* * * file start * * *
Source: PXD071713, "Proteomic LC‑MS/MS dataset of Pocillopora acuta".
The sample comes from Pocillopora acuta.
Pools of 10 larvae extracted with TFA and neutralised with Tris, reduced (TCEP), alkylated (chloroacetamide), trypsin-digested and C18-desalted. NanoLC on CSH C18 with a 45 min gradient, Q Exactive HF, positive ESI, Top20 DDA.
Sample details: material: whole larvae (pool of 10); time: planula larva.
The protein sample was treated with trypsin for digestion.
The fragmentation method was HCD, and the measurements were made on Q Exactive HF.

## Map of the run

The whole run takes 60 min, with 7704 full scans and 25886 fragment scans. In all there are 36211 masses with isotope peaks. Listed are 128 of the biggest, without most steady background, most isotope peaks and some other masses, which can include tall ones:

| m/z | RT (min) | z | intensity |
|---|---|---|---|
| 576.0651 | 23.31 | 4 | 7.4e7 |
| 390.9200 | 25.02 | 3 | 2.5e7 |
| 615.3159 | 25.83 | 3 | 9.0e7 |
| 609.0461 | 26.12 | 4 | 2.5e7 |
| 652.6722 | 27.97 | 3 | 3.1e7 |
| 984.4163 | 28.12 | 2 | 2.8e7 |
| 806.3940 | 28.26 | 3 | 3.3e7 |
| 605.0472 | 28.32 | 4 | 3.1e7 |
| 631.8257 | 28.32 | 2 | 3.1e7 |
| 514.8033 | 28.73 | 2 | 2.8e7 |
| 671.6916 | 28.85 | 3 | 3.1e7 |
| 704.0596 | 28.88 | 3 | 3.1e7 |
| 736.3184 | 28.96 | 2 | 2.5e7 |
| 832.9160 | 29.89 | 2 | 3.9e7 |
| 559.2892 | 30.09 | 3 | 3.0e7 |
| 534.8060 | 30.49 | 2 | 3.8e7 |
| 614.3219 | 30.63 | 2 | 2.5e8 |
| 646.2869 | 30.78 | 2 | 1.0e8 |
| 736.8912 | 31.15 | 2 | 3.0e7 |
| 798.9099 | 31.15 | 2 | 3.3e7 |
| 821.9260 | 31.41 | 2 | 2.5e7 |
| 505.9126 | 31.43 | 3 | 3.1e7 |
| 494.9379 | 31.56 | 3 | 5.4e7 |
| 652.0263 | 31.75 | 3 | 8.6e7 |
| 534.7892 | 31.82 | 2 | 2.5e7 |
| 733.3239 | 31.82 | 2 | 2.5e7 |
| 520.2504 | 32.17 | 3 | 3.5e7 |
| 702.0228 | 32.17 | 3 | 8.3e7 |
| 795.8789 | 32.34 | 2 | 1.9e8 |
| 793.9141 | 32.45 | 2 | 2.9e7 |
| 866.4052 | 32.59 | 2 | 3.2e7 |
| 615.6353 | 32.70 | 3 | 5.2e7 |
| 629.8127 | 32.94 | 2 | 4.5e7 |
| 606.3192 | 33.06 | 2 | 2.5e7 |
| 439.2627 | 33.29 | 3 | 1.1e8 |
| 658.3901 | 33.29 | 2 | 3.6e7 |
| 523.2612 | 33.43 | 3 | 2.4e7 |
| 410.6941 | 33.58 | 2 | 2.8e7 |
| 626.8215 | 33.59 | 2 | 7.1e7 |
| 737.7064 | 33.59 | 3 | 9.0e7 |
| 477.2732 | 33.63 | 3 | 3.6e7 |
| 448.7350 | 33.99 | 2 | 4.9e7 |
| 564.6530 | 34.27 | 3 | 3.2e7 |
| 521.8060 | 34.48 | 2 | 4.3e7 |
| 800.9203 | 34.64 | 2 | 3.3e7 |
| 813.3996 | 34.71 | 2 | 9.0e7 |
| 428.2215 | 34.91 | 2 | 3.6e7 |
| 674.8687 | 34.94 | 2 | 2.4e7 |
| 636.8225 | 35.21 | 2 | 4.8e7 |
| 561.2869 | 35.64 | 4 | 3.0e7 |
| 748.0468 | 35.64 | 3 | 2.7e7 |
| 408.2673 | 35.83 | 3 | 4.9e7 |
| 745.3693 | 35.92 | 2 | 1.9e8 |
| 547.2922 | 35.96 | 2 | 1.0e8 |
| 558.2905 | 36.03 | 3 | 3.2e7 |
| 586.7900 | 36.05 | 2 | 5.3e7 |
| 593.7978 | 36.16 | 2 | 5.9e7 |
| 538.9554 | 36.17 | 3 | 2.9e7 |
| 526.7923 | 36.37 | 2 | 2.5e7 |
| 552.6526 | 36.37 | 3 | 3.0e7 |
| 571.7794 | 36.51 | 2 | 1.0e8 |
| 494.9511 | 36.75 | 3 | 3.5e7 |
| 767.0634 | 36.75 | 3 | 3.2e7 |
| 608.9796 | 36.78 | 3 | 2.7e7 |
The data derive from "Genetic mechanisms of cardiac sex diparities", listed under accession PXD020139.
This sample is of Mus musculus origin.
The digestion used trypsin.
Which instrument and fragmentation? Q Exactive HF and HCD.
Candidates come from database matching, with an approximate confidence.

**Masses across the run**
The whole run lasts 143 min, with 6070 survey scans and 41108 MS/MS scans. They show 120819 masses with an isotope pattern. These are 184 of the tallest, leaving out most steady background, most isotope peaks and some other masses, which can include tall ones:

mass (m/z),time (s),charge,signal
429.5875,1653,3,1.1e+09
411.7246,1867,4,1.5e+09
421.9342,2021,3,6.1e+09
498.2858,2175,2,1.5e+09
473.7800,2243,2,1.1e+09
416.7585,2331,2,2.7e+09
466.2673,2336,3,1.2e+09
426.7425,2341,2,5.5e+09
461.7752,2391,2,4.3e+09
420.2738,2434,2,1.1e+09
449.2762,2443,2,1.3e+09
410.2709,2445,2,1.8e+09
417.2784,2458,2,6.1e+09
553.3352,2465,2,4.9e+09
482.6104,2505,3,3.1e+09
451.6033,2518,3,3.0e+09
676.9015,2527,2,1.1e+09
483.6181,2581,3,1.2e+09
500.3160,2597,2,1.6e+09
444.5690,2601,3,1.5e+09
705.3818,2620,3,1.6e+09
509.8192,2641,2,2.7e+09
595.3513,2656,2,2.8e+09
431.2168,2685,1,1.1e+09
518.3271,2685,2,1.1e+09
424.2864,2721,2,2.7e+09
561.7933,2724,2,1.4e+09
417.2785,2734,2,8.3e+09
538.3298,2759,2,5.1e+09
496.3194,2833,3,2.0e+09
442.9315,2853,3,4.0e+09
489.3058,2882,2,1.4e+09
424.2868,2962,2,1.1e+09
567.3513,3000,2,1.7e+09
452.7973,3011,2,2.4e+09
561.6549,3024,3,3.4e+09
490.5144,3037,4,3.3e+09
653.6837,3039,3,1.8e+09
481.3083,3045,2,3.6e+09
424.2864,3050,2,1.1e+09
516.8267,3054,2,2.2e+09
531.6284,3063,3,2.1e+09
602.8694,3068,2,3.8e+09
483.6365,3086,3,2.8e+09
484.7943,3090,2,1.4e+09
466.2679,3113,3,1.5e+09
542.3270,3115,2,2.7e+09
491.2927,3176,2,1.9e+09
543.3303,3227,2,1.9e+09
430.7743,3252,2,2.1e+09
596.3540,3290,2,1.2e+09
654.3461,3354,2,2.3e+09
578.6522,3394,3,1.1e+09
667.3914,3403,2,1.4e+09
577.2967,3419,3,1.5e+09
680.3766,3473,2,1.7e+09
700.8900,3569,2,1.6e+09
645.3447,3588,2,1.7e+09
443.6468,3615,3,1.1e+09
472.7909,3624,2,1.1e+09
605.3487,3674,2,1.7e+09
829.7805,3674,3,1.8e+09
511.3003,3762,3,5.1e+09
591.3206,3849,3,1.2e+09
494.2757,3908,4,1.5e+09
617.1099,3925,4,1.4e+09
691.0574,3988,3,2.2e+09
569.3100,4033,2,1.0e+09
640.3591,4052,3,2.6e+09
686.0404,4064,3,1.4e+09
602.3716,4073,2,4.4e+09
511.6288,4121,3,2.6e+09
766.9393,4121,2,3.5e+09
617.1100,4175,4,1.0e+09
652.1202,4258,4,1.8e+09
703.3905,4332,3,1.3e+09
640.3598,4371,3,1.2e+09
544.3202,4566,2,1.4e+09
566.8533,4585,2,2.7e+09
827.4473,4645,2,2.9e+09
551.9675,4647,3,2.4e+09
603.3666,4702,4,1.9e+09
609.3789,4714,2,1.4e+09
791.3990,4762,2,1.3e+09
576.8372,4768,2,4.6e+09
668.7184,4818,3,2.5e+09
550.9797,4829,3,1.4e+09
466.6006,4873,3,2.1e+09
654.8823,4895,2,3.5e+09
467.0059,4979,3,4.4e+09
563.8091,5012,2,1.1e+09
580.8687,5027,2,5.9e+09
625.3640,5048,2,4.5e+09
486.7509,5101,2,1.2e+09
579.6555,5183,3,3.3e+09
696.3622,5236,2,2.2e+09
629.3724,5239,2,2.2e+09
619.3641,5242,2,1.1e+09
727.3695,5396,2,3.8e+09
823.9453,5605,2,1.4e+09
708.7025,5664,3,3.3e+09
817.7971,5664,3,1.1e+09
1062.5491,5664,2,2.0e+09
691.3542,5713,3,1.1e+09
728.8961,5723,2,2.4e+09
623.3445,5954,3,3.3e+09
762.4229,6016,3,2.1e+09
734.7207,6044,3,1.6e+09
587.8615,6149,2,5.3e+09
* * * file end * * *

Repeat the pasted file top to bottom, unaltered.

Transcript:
Source: PXD071713, "Proteomic LC‑MS/MS dataset of Pocillopora acuta".
The sample comes from Pocillopora acuta.
Pools of 10 larvae extracted with TFA and neutralised with Tris, reduced (TCEP), alkylated (chloroacetamide), trypsin-digested and C18-desalted. NanoLC on CSH C18 with a 45 min gradient, Q Exactive HF, positive ESI, Top20 DDA.
Sample details: material: whole larvae (pool of 10); time: planula larva.
The protein sample was treated with trypsin for digestion.
The fragmentation method was HCD, and the measurements were made on Q Exactive HF.

## Map of the run

The whole run takes 60 min, with 7704 full scans and 25886 fragment scans. In all there are 36211 masses with isotope peaks. Listed are 128 of the biggest, without most steady background, most isotope peaks and some other masses, which can include tall ones:

| m/z | RT (min) | z | intensity |
|---|---|---|---|
| 576.0651 | 23.31 | 4 | 7.4e7 |
| 390.9200 | 25.02 | 3 | 2.5e7 |
| 615.3159 | 25.83 | 3 | 9.0e7 |
| 609.0461 | 26.12 | 4 | 2.5e7 |
| 652.6722 | 27.97 | 3 | 3.1e7 |
| 984.4163 | 28.12 | 2 | 2.8e7 |
| 806.3940 | 28.26 | 3 | 3.3e7 |
| 605.0472 | 28.32 | 4 | 3.1e7 |
| 631.8257 | 28.32 | 2 | 3.1e7 |
| 514.8033 | 28.73 | 2 | 2.8e7 |
| 671.6916 | 28.85 | 3 | 3.1e7 |
| 704.0596 | 28.88 | 3 | 3.1e7 |
| 736.3184 | 28.96 | 2 | 2.5e7 |
| 832.9160 | 29.89 | 2 | 3.9e7 |
| 559.2892 | 30.09 | 3 | 3.0e7 |
| 534.8060 | 30.49 | 2 | 3.8e7 |
| 614.3219 | 30.63 | 2 | 2.5e8 |
| 646.2869 | 30.78 | 2 | 1.0e8 |
| 736.8912 | 31.15 | 2 | 3.0e7 |
| 798.9099 | 31.15 | 2 | 3.3e7 |
| 821.9260 | 31.41 | 2 | 2.5e7 |
| 505.9126 | 31.43 | 3 | 3.1e7 |
| 494.9379 | 31.56 | 3 | 5.4e7 |
| 652.0263 | 31.75 | 3 | 8.6e7 |
| 534.7892 | 31.82 | 2 | 2.5e7 |
| 733.3239 | 31.82 | 2 | 2.5e7 |
| 520.2504 | 32.17 | 3 | 3.5e7 |
| 702.0228 | 32.17 | 3 | 8.3e7 |
| 795.8789 | 32.34 | 2 | 1.9e8 |
| 793.9141 | 32.45 | 2 | 2.9e7 |
| 866.4052 | 32.59 | 2 | 3.2e7 |
| 615.6353 | 32.70 | 3 | 5.2e7 |
| 629.8127 | 32.94 | 2 | 4.5e7 |
| 606.3192 | 33.06 | 2 | 2.5e7 |
| 439.2627 | 33.29 | 3 | 1.1e8 |
| 658.3901 | 33.29 | 2 | 3.6e7 |
| 523.2612 | 33.43 | 3 | 2.4e7 |
| 410.6941 | 33.58 | 2 | 2.8e7 |
| 626.8215 | 33.59 | 2 | 7.1e7 |
| 737.7064 | 33.59 | 3 | 9.0e7 |
| 477.2732 | 33.63 | 3 | 3.6e7 |
| 448.7350 | 33.99 | 2 | 4.9e7 |
| 564.6530 | 34.27 | 3 | 3.2e7 |
| 521.8060 | 34.48 | 2 | 4.3e7 |
| 800.9203 | 34.64 | 2 | 3.3e7 |
| 813.3996 | 34.71 | 2 | 9.0e7 |
| 428.2215 | 34.91 | 2 | 3.6e7 |
| 674.8687 | 34.94 | 2 | 2.4e7 |
| 636.8225 | 35.21 | 2 | 4.8e7 |
| 561.2869 | 35.64 | 4 | 3.0e7 |
| 748.0468 | 35.64 | 3 | 2.7e7 |
| 408.2673 | 35.83 | 3 | 4.9e7 |
| 745.3693 | 35.92 | 2 | 1.9e8 |
| 547.2922 | 35.96 | 2 | 1.0e8 |
| 558.2905 | 36.03 | 3 | 3.2e7 |
| 586.7900 | 36.05 | 2 | 5.3e7 |
| 593.7978 | 36.16 | 2 | 5.9e7 |
| 538.9554 | 36.17 | 3 | 2.9e7 |
| 526.7923 | 36.37 | 2 | 2.5e7 |
| 552.6526 | 36.37 | 3 | 3.0e7 |
| 571.7794 | 36.51 | 2 | 1.0e8 |
| 494.9511 | 36.75 | 3 | 3.5e7 |
| 767.0634 | 36.75 | 3 | 3.2e7 |
| 608.9796 | 36.78 | 3 | 2.7e7 |
The data derive from "Genetic mechanisms of cardiac sex diparities", listed under accession PXD020139.
This sample is of Mus musculus origin.
The digestion used trypsin.
Which instrument and fragmentation? Q Exactive HF and HCD.
Candidates come from database matching, with an approximate confidence.

**Masses across the run**
The whole run lasts 143 min, with 6070 survey scans and 41108 MS/MS scans. They show 120819 masses with an isotope pattern. These are 184 of the tallest, leaving out most steady background, most isotope peaks and some other masses, which can include tall ones:

mass (m/z),time (s),charge,signal
429.5875,1653,3,1.1e+09
411.7246,1867,4,1.5e+09
421.9342,2021,3,6.1e+09
498.2858,2175,2,1.5e+09
473.7800,2243,2,1.1e+09
416.7585,2331,2,2.7e+09
466.2673,2336,3,1.2e+09
426.7425,2341,2,5.5e+09
461.7752,2391,2,4.3e+09
420.2738,2434,2,1.1e+09
449.2762,2443,2,1.3e+09
410.2709,2445,2,1.8e+09
417.2784,2458,2,6.1e+09
553.3352,2465,2,4.9e+09
482.6104,2505,3,3.1e+09
451.6033,2518,3,3.0e+09
676.9015,2527,2,1.1e+09
483.6181,2581,3,1.2e+09
500.3160,2597,2,1.6e+09
444.5690,2601,3,1.5e+09
705.3818,2620,3,1.6e+09
509.8192,2641,2,2.7e+09
595.3513,2656,2,2.8e+09
431.2168,2685,1,1.1e+09
518.3271,2685,2,1.1e+09
424.2864,2721,2,2.7e+09
561.7933,2724,2,1.4e+09
417.2785,2734,2,8.3e+09
538.3298,2759,2,5.1e+09
496.3194,2833,3,2.0e+09
442.9315,2853,3,4.0e+09
489.3058,2882,2,1.4e+09
424.2868,2962,2,1.1e+09
567.3513,3000,2,1.7e+09
452.7973,3011,2,2.4e+09
561.6549,3024,3,3.4e+09
490.5144,3037,4,3.3e+09
653.6837,3039,3,1.8e+09
481.3083,3045,2,3.6e+09
424.2864,3050,2,1.1e+09
516.8267,3054,2,2.2e+09
531.6284,3063,3,2.1e+09
602.8694,3068,2,3.8e+09
483.6365,3086,3,2.8e+09
484.7943,3090,2,1.4e+09
466.2679,3113,3,1.5e+09
542.3270,3115,2,2.7e+09
491.2927,3176,2,1.9e+09
543.3303,3227,2,1.9e+09
430.7743,3252,2,2.1e+09
596.3540,3290,2,1.2e+09
654.3461,3354,2,2.3e+09
578.6522,3394,3,1.1e+09
667.3914,3403,2,1.4e+09
577.2967,3419,3,1.5e+09
680.3766,3473,2,1.7e+09
700.8900,3569,2,1.6e+09
645.3447,3588,2,1.7e+09
443.6468,3615,3,1.1e+09
472.7909,3624,2,1.1e+09
605.3487,3674,2,1.7e+09
829.7805,3674,3,1.8e+09
511.3003,3762,3,5.1e+09
591.3206,3849,3,1.2e+09
494.2757,3908,4,1.5e+09
617.1099,3925,4,1.4e+09
691.0574,3988,3,2.2e+09
569.3100,4033,2,1.0e+09
640.3591,4052,3,2.6e+09
686.0404,4064,3,1.4e+09
602.3716,4073,2,4.4e+09
511.6288,4121,3,2.6e+09
766.9393,4121,2,3.5e+09
617.1100,4175,4,1.0e+09
652.1202,4258,4,1.8e+09
703.3905,4332,3,1.3e+09
640.3598,4371,3,1.2e+09
544.3202,4566,2,1.4e+09
566.8533,4585,2,2.7e+09
827.4473,4645,2,2.9e+09
551.9675,4647,3,2.4e+09
603.3666,4702,4,1.9e+09
609.3789,4714,2,1.4e+09
791.3990,4762,2,1.3e+09
576.8372,4768,2,4.6e+09
668.7184,4818,3,2.5e+09
550.9797,4829,3,1.4e+09
466.6006,4873,3,2.1e+09
654.8823,4895,2,3.5e+09
467.0059,4979,3,4.4e+09
563.8091,5012,2,1.1e+09
580.8687,5027,2,5.9e+09
625.3640,5048,2,4.5e+09
486.7509,5101,2,1.2e+09
579.6555,5183,3,3.3e+09
696.3622,5236,2,2.2e+09
629.3724,5239,2,2.2e+09
619.3641,5242,2,1.1e+09
727.3695,5396,2,3.8e+09
823.9453,5605,2,1.4e+09
708.7025,5664,3,3.3e+09
817.7971,5664,3,1.1e+09
1062.5491,5664,2,2.0e+09
691.3542,5713,3,1.1e+09
728.8961,5723,2,2.4e+09
623.3445,5954,3,3.3e+09
762.4229,6016,3,2.1e+09
734.7207,6044,3,1.6e+09
587.8615,6149,2,5.3e+09